Research and Big6 skills are some of my favorite lessons to teach and I've been doing quite of a bit of it recently.
This made me reflect on a discovery, of sorts, that I made while reading a book to a group of elementary kids. How much attribution should an illustrator give if they use a large portion of another artist's work in their own illustration? I'm not talking about a re-imagining of the Mona Lisa or the Blue Boy or the Scream or other iconic, well known work of art.
This is a photograph that is in the collection of a major fine arts museum. In the children's book, the photograph has been reversed and embellished but the major part of the illustration IS the actual photograph. I assumed there would be an attribution to the photographer at the end of the book but there is none.
I know there are rules about the age of the work, the degree of change and the percentage used etc. but I was struck by the lack of attribution when the illustration is so obviously a photocopy. It was sort of fluke that I happened to have seen the photograph and also been reading the book simultaneously. I know artists who use photos in their work but they have staged the photos and used friends and family as models. Maybe this is not a big deal and I just happened to see the photo and made the connection.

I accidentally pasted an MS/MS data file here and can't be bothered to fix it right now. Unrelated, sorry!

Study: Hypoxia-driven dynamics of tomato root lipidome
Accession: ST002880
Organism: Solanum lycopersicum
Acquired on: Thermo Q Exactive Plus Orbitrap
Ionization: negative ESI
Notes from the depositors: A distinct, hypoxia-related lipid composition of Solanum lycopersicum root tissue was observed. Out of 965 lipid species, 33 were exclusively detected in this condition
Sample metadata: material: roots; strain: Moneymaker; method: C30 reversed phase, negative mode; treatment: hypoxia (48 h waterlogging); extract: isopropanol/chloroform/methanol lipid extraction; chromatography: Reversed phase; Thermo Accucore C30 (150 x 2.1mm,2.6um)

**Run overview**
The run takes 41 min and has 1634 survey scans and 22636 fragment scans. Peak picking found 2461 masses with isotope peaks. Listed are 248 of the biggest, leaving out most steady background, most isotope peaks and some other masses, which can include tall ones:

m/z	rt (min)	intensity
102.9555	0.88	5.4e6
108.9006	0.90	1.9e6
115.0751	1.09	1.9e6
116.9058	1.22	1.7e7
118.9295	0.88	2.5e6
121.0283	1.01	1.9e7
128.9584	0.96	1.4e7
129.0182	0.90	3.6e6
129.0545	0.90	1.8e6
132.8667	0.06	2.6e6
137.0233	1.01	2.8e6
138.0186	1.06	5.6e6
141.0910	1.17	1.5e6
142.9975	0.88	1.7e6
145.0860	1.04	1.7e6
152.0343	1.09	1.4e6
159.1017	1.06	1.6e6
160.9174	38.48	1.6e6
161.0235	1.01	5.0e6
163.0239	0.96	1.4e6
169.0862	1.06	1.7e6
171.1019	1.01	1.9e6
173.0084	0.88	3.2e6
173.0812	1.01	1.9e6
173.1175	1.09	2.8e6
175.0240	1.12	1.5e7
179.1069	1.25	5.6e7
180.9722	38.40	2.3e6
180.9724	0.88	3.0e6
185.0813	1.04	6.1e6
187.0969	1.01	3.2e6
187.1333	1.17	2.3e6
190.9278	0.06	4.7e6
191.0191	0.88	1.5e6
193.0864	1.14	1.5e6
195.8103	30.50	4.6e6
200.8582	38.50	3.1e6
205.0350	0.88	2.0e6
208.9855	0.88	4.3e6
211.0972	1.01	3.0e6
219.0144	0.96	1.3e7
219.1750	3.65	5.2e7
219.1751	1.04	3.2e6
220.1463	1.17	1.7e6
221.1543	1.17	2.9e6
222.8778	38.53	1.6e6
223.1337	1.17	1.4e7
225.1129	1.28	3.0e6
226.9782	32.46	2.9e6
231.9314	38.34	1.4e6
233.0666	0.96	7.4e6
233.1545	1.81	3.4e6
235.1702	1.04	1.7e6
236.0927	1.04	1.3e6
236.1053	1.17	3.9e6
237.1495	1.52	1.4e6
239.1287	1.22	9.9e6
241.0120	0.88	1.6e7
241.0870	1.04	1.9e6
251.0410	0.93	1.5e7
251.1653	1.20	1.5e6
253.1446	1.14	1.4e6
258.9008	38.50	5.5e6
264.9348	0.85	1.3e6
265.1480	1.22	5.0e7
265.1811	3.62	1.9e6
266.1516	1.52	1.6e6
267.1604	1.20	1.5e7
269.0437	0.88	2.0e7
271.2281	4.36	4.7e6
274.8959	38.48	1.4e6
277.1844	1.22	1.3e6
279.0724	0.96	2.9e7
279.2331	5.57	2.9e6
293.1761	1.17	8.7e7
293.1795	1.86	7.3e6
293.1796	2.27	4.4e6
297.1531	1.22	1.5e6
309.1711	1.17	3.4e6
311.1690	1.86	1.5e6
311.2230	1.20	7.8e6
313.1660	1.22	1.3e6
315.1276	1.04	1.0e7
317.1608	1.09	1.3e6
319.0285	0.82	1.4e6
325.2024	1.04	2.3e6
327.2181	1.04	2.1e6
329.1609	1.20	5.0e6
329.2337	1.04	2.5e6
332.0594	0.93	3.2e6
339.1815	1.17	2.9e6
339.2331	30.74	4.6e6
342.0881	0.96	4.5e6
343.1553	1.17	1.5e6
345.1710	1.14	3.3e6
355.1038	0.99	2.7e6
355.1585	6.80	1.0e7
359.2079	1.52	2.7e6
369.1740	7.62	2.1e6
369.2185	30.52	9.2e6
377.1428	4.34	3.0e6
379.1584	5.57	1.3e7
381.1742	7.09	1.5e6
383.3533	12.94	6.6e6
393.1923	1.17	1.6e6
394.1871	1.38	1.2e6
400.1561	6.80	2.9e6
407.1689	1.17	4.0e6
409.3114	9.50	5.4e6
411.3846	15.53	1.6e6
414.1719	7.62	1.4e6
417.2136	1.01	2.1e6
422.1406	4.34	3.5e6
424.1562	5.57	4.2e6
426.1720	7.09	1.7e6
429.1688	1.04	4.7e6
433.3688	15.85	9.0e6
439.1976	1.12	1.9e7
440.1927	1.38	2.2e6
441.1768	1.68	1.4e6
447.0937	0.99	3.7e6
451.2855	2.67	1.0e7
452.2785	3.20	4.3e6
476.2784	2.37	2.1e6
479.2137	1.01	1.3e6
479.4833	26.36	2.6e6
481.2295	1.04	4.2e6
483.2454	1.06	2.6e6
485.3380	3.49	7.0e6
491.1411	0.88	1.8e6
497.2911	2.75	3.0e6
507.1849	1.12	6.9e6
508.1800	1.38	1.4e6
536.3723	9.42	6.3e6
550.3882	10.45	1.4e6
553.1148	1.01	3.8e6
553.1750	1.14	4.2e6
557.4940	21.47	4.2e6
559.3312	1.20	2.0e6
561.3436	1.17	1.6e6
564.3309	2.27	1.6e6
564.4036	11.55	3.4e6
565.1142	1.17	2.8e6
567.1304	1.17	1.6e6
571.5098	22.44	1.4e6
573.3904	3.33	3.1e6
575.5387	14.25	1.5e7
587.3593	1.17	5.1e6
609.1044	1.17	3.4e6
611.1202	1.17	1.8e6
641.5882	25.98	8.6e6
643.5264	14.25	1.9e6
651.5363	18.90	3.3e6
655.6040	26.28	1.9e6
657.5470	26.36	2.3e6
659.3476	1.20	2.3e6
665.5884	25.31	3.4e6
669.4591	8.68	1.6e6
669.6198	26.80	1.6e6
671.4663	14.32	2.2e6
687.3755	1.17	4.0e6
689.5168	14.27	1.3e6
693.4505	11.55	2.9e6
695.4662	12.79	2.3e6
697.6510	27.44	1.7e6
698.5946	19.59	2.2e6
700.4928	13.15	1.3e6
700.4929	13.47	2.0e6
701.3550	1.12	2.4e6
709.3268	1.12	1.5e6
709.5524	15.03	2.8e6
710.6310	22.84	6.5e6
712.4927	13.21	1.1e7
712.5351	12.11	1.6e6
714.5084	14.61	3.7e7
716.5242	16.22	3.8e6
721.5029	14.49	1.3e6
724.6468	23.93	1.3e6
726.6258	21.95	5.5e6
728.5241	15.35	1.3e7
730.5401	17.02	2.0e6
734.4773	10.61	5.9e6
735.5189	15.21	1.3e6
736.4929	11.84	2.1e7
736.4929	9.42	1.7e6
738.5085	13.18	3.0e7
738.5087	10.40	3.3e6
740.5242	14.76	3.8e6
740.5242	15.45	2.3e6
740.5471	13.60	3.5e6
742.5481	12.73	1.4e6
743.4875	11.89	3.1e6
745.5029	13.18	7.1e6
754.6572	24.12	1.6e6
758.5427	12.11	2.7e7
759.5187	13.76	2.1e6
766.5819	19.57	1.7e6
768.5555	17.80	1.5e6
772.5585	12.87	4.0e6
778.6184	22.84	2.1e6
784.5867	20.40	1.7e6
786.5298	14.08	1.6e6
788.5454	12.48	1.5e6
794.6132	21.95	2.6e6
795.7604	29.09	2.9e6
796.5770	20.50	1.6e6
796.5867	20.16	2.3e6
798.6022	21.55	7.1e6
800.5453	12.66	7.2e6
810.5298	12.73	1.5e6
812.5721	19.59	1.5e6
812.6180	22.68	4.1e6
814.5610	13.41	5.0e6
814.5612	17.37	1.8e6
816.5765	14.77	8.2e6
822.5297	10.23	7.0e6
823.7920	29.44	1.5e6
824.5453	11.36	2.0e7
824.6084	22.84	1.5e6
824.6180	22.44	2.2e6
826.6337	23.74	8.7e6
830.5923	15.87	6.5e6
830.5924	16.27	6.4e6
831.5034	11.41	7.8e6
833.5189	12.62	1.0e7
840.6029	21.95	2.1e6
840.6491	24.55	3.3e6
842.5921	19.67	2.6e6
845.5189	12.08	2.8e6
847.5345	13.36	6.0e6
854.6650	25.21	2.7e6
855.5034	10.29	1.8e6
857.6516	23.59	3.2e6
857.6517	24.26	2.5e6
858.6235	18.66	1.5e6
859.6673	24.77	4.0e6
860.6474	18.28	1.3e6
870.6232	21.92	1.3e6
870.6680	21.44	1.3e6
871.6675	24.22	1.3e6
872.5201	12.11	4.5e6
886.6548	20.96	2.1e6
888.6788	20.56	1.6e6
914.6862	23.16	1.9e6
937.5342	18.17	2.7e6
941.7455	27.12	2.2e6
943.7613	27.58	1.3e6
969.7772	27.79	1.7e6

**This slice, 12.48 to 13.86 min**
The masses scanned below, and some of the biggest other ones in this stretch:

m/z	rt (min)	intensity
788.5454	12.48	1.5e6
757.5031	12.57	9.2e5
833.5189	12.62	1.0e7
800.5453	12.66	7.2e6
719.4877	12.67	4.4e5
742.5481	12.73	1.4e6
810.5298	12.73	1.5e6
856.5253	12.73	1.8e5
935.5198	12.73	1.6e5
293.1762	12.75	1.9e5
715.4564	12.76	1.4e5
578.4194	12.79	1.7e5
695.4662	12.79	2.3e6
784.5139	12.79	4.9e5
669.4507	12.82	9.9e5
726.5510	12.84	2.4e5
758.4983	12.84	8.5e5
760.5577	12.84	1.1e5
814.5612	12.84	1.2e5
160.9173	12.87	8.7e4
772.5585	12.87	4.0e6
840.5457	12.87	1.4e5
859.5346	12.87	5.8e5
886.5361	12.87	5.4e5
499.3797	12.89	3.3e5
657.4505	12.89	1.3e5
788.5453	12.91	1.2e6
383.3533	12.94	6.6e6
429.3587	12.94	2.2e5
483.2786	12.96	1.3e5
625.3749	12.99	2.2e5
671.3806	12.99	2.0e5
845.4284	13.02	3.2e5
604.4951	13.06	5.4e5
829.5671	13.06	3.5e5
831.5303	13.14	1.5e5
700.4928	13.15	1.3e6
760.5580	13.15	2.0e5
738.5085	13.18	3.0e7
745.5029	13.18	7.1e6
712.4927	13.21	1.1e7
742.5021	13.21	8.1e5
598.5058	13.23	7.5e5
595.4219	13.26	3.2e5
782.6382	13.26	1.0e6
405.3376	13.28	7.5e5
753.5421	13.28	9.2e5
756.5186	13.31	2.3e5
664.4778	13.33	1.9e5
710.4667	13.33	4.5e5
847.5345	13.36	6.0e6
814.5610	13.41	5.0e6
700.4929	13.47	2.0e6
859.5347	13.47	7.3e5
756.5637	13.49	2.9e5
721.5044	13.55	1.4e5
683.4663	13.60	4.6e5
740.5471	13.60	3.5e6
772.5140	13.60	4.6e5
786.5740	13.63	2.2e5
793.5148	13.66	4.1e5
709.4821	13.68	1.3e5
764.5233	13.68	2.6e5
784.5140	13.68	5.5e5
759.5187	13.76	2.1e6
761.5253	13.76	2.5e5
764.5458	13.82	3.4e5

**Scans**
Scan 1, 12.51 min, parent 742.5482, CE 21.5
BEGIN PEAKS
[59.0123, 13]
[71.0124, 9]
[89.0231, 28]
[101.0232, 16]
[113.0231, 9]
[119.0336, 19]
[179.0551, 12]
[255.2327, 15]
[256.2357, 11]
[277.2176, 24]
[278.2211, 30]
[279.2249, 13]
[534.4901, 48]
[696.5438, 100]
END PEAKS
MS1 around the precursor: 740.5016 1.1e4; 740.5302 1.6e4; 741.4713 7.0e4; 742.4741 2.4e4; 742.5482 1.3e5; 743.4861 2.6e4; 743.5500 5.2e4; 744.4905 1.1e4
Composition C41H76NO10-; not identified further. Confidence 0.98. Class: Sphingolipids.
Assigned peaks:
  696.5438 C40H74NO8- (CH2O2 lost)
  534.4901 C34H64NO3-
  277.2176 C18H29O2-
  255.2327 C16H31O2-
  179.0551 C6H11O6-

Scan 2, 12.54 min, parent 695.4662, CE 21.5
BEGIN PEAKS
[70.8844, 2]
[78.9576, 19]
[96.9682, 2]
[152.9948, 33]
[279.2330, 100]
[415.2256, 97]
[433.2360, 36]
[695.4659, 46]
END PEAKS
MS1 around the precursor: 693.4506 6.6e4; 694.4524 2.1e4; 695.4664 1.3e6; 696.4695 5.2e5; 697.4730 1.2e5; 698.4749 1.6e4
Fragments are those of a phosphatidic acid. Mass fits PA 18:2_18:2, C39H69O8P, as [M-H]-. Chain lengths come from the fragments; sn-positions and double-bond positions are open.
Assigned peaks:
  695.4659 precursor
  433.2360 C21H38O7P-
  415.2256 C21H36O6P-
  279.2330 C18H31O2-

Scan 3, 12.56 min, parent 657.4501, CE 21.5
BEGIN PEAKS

When I teach research and note taking skills we discuss plagiarism and the importance of listing resources and taking notes in a way that inhibits copying.
I stress that with the Internet it is very difficult to "get away with it," whether the intent was deliberate or not. Students have to submit their work to TurnItIn.com at the end of an assignment. The whole point of a research assignment is to exercise their gray cells.
(An aside: I am noticing an alarming trend as students grapple with note taking. Maybe it is the age group, jr. high, but I am wondering if they are so awash in media as passive recipients, that they are becoming incapable of extracting important facts and information from research resources--worry, worry, worry)
But, to return to my ponder, does an artist owe it to a photographer, even if deceased, to reference their work? I wonder what rights to the photo are owned by the publisher of the book that includes the photograph or the museum that has the photo in their collection? It is entirely possible that they had permission to use the photograph but just didn't include the origin of the work. I guess I would give credit where credit is due. It also makes me wonder about other work by this author/illustrator.